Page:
Michael J. Fox’s 6 Rules for Surviving Adversity
Most of us know Michael J. Fox’s story. A huge talent stricken with Parkinson’s disease at a young age, but yet he soldiers on with his career.
I recently read an interview he did with AARP magazine and I think his 6 rules for surviving adversity apply equally as well to we cancer survivors.
Here are Michael’s 6 rules. . .
Exercise. “We’ve learned it will prolong your ability to operate positively in the world.” Research shows that exercise helps to prevent cancer and cancer recurrence.
Pacing. “It helps me think – the physical motion creates intellectual motion.”
Acceptance. “It isn’t resignation, and it freed me to actively deal with and endeavor to change my situation. I like to say, ‘My happiness goes in direct proportion to my acceptance, and in inverse proportion to my expectations.’ “
Honesty. “It was empowering to have people understand what I was going through – I immediately felt better.”
Optimism. “I hate when people say, ‘You’re giving them false hope.’ To me, hope is informed optimism.”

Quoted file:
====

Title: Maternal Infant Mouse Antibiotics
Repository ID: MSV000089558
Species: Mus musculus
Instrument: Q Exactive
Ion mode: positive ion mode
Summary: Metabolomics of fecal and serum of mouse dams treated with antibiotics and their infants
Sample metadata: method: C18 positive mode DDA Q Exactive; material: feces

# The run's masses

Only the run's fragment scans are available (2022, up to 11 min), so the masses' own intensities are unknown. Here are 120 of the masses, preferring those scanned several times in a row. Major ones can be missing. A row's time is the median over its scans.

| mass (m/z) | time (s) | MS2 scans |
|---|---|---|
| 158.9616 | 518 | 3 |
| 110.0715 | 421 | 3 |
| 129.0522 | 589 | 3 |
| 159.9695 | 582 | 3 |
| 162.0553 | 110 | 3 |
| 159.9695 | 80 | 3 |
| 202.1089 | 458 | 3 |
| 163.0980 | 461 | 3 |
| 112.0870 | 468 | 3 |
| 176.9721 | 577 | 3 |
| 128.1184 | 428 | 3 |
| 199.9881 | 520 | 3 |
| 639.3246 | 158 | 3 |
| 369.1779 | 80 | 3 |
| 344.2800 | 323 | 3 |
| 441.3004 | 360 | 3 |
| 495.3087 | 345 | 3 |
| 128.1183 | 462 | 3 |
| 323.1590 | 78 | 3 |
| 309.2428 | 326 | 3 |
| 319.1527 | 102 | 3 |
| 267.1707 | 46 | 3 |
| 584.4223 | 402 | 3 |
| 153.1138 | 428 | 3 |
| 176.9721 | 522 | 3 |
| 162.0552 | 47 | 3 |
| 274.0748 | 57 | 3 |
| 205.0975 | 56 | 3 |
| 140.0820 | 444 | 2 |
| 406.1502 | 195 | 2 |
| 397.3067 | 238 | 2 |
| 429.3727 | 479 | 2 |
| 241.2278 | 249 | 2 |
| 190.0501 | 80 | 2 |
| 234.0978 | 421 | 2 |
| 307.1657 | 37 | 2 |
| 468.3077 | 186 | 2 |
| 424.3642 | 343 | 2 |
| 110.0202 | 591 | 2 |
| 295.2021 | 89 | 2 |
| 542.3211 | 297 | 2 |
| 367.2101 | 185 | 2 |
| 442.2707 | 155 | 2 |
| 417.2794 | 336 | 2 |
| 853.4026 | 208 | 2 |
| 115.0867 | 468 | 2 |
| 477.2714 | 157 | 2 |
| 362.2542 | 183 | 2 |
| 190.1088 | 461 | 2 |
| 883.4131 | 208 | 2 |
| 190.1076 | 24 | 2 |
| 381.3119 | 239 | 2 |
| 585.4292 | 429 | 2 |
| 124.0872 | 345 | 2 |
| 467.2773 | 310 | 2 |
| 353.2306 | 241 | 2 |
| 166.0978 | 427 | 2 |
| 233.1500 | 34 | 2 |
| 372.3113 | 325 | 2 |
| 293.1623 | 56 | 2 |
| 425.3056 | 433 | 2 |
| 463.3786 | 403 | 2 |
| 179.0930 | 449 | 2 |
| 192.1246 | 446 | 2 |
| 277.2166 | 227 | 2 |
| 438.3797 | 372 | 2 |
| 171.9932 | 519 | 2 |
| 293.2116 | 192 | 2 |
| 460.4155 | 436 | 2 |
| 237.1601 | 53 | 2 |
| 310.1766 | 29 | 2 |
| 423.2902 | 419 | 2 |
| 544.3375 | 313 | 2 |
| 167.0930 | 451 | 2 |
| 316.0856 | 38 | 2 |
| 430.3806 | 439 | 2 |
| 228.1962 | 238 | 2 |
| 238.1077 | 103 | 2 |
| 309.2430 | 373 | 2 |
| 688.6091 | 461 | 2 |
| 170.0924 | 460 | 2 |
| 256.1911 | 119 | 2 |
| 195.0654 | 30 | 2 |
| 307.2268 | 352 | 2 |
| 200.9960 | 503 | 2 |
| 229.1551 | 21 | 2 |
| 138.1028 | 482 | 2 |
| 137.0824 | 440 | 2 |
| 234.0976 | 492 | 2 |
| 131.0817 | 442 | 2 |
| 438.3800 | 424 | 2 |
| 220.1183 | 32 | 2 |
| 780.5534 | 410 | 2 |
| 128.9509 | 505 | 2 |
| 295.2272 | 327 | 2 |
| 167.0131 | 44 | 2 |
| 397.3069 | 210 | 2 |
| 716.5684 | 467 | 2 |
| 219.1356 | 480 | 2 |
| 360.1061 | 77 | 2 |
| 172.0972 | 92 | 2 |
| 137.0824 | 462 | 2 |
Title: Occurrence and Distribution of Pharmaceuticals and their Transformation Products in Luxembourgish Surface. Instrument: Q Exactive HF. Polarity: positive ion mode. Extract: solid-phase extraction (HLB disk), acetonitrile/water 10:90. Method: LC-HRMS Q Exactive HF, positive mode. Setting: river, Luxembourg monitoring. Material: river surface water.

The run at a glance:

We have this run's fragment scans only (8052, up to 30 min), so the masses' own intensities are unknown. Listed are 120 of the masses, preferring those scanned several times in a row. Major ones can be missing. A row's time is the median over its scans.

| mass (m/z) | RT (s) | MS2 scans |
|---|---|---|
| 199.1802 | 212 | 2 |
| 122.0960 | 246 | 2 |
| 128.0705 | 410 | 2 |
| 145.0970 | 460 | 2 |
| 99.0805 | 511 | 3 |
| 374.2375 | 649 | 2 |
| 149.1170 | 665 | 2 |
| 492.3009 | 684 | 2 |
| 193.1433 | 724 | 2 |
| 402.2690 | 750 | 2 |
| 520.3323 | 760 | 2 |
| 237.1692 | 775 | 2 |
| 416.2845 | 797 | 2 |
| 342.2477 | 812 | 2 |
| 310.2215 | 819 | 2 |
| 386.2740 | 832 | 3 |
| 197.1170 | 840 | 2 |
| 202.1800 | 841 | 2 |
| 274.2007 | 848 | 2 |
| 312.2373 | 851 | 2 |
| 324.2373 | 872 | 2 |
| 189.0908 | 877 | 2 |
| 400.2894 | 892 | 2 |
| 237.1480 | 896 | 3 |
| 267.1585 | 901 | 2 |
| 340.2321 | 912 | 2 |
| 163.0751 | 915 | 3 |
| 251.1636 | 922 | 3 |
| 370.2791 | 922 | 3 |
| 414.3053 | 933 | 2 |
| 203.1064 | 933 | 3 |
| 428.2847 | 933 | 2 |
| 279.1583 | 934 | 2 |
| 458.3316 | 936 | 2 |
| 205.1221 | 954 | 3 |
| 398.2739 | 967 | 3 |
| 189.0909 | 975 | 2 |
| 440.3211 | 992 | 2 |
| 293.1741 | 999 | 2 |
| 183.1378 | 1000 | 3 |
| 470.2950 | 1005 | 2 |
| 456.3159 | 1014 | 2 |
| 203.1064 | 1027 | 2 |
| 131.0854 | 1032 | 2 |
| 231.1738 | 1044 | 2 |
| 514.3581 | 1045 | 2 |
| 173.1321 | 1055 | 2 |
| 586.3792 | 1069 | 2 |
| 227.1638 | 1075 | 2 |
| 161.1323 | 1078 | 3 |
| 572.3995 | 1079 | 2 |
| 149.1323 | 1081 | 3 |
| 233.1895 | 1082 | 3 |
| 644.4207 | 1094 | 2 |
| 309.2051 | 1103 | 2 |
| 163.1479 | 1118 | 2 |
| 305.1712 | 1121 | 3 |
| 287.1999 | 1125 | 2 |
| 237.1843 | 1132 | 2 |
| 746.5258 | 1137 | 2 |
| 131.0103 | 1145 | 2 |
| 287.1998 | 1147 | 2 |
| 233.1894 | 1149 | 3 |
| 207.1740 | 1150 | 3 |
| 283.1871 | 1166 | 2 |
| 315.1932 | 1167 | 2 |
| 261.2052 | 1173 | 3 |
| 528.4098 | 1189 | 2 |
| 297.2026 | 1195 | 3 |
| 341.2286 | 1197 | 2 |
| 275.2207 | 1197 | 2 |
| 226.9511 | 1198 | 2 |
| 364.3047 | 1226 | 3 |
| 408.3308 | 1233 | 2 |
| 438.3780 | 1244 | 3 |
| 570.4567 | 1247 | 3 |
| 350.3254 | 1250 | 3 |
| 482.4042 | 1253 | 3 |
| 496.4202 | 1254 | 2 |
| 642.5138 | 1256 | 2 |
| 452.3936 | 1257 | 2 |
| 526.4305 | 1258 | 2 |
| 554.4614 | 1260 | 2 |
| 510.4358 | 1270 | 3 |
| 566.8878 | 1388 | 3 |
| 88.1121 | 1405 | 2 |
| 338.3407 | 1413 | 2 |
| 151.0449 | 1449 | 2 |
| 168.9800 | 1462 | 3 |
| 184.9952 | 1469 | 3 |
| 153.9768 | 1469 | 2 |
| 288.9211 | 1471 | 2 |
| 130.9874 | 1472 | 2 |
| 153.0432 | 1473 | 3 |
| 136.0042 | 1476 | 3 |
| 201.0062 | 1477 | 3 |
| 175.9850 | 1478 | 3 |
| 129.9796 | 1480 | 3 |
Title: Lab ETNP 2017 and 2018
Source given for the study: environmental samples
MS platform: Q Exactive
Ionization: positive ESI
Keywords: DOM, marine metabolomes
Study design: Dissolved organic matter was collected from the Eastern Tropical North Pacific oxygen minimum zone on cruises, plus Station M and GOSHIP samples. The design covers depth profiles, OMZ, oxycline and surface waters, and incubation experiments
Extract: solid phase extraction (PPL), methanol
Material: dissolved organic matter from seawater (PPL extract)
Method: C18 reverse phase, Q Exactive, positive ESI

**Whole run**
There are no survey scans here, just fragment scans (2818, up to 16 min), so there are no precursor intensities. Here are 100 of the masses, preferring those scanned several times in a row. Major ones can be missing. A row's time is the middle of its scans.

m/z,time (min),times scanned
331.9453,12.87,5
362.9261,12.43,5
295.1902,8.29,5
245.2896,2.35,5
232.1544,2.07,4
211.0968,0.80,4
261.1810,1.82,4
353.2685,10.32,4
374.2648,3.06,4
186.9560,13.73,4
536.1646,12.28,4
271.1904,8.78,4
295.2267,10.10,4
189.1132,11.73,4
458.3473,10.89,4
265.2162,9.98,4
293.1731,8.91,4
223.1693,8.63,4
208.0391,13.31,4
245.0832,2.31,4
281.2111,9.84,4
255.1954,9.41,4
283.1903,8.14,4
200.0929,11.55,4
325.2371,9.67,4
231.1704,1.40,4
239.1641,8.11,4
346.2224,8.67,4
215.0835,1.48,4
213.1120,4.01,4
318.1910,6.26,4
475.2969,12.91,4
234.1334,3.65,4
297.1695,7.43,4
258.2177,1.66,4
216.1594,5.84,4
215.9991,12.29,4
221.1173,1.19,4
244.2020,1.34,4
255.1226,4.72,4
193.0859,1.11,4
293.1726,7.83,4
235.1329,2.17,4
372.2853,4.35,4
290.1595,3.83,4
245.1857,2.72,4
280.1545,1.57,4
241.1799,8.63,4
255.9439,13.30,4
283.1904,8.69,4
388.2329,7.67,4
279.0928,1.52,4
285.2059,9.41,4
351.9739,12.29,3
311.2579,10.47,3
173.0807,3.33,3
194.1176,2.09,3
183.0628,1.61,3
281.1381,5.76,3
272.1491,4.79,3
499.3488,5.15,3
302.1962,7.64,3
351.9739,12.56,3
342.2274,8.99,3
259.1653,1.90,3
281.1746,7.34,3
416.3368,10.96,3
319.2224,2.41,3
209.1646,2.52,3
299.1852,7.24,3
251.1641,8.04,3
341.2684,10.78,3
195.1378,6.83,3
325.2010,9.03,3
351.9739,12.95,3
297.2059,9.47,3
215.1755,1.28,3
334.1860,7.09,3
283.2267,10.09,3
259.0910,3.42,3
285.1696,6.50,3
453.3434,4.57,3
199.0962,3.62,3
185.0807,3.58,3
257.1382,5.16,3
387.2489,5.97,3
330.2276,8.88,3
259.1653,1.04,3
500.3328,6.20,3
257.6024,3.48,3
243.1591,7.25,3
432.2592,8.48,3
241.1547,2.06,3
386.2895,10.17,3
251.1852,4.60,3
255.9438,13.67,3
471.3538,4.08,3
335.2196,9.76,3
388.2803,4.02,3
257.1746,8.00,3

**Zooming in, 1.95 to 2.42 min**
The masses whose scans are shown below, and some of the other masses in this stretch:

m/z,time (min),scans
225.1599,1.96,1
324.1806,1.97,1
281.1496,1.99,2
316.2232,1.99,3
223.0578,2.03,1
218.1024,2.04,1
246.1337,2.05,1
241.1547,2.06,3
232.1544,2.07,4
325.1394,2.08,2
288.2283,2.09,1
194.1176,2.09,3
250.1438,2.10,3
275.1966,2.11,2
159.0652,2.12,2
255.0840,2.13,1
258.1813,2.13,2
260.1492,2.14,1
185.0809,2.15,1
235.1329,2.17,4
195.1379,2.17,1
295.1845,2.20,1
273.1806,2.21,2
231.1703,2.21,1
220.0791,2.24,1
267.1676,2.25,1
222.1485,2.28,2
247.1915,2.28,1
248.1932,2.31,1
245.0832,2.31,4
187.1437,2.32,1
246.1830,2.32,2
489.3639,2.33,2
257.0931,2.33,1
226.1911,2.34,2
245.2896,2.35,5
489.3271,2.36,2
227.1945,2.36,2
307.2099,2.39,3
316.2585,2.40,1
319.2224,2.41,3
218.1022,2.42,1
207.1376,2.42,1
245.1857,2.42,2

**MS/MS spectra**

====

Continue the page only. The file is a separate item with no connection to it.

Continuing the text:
Humor. “I laugh at [my involuntary movements and the scenes they create.] There are times when I love these things.”
My Approach to Cancer
It took me a year to come to grips with my cancer diagnosis and treatment. At the end of those 12 months I realized that I had been blessed with an early diagnosis and treatment and that it was up to me to do what I could to reduce the cancer death toll.
So, I just started talking about my prostate cancer whenever I could. I rode my motorcycle from Los Angeles to Washington, DC and back, talking to men at Harley-Davidson dealerships, radio and TV stations that would listen, and installing a memorial brick in the sidewalk at the annual Harley-Davidson motorcycle rally in Sturgis, SD.
Along the way I created an early detection system for prostate cancer – www.ProstateTrackerApp.com – and wrapped my Honda Element and Mazda MX-5 so they are rolling reminders about the need for testing and early detection of cancer.
I’m “all in” with talking to people about my cancer experience and how they can reduce their risk.
You may not feel comfortable going as far as I did, but take a look at Michael’s approach and see what might help you.